A man who’s considered the father of modern American architecture is being honored in Grinnell this week on what would have been his 150th birthday. Some of the world’s leading experts on Louis Sullivan will deliver lectures to accompany documentaries about the nation’s top architect of the late 19th and early 20th centuries.
Bill Menner, executive director of Poweshiek Iowa Development, says Sullivan developed the concept of the American skyscraper. Menner says Sullivan was among the first to use a steel frame which allowed skyscrapers to go much higher than they had been going, as most builders at the time were only stacking masonry blocks and maxed out at 11 or 12 stories.
Sullivan was born September 3, 1856, and Sunday marks the sesquicentennial of his birth. While being known for his own legendary architectural work, Sullivan is also known for the work of one of his employees. Menner says during the late 1880s, Sullivan hired a young draftsman named Frank Lloyd Wright who worked for Sullivan for six or seven years, learning at his side. Wright went on to design many great buildings across the nation and always referred to Sullivan as his mentor.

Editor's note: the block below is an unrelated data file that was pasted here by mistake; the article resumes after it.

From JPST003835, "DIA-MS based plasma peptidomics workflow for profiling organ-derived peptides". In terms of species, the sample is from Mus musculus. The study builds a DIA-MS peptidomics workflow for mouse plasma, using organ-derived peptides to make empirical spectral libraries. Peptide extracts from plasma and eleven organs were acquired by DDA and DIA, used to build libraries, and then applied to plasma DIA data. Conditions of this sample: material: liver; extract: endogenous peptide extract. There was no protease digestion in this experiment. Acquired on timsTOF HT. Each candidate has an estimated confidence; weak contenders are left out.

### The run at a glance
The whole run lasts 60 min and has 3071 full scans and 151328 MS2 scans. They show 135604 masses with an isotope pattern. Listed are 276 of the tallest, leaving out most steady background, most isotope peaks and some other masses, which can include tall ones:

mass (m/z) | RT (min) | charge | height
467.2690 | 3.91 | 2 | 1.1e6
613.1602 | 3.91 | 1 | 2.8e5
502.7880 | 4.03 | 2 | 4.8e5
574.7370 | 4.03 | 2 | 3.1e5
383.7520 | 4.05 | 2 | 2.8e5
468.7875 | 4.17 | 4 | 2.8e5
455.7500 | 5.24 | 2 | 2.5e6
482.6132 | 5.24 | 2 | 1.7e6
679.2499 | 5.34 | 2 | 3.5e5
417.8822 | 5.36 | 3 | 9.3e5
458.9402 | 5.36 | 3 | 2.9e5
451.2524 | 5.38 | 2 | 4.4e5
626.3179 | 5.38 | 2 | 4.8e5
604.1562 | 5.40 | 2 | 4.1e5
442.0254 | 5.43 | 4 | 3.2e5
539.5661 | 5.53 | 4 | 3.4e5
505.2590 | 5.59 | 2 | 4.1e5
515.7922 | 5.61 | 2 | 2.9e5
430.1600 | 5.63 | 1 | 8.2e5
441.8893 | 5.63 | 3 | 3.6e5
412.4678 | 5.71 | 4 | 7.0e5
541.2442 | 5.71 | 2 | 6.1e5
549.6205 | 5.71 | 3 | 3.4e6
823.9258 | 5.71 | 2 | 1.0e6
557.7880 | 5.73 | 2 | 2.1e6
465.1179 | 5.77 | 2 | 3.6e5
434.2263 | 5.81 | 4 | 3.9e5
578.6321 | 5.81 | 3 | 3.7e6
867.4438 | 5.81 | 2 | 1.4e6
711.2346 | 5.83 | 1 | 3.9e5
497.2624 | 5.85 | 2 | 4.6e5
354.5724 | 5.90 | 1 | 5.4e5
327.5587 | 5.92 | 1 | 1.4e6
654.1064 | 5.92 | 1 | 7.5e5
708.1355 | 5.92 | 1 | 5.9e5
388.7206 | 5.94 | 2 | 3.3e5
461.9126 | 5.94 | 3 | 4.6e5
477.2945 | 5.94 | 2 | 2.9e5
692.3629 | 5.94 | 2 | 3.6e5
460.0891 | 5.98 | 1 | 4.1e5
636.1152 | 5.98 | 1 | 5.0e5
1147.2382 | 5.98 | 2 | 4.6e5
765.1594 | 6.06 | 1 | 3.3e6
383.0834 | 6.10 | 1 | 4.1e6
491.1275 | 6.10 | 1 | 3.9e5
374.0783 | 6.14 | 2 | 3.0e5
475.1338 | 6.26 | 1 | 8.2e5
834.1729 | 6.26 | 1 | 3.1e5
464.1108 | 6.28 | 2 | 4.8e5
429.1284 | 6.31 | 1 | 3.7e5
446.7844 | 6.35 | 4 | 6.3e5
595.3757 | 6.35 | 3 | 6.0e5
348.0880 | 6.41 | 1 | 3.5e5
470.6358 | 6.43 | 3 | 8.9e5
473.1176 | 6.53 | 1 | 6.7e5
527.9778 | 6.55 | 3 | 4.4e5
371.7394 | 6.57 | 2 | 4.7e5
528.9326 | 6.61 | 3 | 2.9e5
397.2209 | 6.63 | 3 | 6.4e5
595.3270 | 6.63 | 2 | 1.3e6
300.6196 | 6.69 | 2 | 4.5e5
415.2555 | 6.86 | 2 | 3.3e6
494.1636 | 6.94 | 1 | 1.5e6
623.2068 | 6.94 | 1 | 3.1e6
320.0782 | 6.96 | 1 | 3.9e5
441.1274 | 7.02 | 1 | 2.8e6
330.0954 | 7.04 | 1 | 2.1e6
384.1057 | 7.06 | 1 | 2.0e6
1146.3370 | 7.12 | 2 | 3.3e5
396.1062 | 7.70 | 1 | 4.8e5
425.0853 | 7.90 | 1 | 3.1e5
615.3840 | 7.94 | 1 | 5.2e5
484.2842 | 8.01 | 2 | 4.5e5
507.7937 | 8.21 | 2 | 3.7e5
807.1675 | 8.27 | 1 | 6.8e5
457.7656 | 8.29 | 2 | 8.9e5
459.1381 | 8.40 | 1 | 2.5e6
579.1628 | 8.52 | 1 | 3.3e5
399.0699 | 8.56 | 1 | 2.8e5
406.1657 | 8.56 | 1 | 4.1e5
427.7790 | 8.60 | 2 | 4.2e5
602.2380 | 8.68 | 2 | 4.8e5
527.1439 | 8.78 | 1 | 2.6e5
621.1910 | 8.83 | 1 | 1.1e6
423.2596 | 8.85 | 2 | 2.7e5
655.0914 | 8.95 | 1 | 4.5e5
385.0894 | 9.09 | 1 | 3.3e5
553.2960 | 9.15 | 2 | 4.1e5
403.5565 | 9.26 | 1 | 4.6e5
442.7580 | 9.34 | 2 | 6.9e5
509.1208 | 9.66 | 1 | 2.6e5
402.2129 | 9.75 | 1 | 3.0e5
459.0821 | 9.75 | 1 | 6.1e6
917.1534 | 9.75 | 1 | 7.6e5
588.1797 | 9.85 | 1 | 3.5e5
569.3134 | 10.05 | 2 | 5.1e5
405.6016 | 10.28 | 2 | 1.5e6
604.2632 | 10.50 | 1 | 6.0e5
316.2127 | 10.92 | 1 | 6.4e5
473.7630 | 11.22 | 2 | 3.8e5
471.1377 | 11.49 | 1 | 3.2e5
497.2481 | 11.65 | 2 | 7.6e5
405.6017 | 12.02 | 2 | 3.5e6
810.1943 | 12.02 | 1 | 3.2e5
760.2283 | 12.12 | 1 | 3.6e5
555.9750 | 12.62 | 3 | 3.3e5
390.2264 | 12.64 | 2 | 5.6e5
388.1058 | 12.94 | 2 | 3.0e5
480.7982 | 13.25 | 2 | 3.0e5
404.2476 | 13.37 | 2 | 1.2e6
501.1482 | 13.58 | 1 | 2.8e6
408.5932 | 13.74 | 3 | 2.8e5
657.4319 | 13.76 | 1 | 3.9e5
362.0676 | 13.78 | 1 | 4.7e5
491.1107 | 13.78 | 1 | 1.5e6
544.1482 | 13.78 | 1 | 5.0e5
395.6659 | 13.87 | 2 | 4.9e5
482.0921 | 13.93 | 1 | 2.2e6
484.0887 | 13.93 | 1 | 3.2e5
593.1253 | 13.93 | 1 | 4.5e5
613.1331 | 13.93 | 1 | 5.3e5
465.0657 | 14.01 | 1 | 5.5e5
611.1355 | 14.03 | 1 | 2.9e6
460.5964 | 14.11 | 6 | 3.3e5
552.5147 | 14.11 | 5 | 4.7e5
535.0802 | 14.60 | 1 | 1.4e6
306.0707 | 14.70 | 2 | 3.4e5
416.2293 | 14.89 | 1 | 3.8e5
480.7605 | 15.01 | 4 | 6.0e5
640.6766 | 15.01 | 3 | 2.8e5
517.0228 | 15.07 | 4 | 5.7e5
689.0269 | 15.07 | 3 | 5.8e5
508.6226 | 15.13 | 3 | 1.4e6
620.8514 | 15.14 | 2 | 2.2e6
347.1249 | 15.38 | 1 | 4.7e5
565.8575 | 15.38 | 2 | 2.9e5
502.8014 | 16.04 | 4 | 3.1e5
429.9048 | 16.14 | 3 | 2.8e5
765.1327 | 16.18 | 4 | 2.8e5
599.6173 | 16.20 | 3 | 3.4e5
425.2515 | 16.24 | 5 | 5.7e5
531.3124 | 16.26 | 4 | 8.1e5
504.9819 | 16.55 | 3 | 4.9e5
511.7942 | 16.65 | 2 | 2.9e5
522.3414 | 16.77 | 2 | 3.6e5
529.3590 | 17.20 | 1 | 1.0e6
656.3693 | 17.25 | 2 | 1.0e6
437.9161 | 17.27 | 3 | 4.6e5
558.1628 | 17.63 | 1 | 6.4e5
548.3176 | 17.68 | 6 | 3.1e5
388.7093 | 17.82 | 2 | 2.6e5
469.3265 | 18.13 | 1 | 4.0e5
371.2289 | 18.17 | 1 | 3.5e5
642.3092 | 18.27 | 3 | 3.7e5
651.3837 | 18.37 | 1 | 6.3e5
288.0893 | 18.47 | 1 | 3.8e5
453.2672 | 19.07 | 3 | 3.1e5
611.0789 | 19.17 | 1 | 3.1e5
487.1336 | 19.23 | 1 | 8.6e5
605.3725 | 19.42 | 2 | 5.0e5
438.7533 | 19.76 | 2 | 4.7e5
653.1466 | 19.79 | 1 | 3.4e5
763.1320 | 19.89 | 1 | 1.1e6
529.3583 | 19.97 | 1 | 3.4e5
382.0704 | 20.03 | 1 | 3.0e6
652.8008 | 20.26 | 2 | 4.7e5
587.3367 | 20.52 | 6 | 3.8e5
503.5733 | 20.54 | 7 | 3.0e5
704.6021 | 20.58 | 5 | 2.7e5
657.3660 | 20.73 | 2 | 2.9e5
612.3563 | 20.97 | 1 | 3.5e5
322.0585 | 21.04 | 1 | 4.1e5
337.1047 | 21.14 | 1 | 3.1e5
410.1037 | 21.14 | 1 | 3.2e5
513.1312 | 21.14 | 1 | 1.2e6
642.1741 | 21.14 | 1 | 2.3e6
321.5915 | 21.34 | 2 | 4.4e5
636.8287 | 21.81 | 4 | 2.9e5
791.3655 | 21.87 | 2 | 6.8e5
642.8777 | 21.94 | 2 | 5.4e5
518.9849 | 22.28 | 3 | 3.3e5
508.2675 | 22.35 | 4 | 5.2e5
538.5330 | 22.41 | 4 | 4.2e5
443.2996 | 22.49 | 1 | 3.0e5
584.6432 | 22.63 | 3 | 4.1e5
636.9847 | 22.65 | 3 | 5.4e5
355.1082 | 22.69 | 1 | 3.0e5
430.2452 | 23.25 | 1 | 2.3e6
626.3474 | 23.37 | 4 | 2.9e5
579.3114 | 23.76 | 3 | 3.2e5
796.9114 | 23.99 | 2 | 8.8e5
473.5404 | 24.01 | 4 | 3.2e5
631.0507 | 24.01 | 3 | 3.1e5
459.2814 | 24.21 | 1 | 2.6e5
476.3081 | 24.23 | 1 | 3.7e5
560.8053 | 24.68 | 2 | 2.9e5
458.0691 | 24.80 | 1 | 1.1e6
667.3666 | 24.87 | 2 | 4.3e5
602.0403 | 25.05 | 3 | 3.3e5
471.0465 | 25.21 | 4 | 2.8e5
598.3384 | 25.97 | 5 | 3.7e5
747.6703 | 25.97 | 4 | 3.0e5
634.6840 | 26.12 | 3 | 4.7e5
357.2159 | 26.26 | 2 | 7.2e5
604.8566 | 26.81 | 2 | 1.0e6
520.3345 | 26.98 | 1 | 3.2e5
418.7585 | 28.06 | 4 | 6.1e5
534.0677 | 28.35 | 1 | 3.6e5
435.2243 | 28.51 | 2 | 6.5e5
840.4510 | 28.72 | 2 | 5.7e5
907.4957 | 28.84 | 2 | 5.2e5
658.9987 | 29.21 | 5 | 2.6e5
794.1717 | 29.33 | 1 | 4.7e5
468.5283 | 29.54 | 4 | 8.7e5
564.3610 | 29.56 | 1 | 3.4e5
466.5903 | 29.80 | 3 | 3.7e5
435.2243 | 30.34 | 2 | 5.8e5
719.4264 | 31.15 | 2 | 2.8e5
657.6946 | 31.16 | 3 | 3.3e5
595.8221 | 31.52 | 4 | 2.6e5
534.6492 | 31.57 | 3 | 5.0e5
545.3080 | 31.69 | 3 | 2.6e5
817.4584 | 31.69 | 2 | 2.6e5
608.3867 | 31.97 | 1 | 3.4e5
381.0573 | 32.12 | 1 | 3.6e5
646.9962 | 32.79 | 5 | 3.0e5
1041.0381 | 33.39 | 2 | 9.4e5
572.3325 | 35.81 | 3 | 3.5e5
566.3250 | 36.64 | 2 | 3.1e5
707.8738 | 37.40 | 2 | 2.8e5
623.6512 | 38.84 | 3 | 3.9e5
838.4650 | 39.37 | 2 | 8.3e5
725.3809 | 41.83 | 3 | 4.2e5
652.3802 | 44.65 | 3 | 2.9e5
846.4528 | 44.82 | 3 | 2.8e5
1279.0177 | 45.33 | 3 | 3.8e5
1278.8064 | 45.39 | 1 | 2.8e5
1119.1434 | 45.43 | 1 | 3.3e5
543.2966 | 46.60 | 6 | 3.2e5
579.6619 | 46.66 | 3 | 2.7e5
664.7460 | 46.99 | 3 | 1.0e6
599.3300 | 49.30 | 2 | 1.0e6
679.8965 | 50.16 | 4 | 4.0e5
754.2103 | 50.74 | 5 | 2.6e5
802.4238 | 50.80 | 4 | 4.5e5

Sullivan designed four buildings that still stand in Iowa, including a two banks, one of which is in Grinnell. Menner says the Merchants National Bank is almost like a cathedral. It’s a simple brick box, for the most part, but Menner says there’s “this explosion of clay, called terra cotta ornament, around this fabulous stained glass window on the front of the building so on one part you have this simple box but then you have this incredibly ornate entry way and people from all over the world stop to take pictures of the bank.” It’s now Grinnell’s Chamber of Commerce.
Sullivan also designed a bank and a church in Cedar Rapids and a department store in Clinton that’s now an apartment building. For more information on this week’s events, call (641) 236-1626.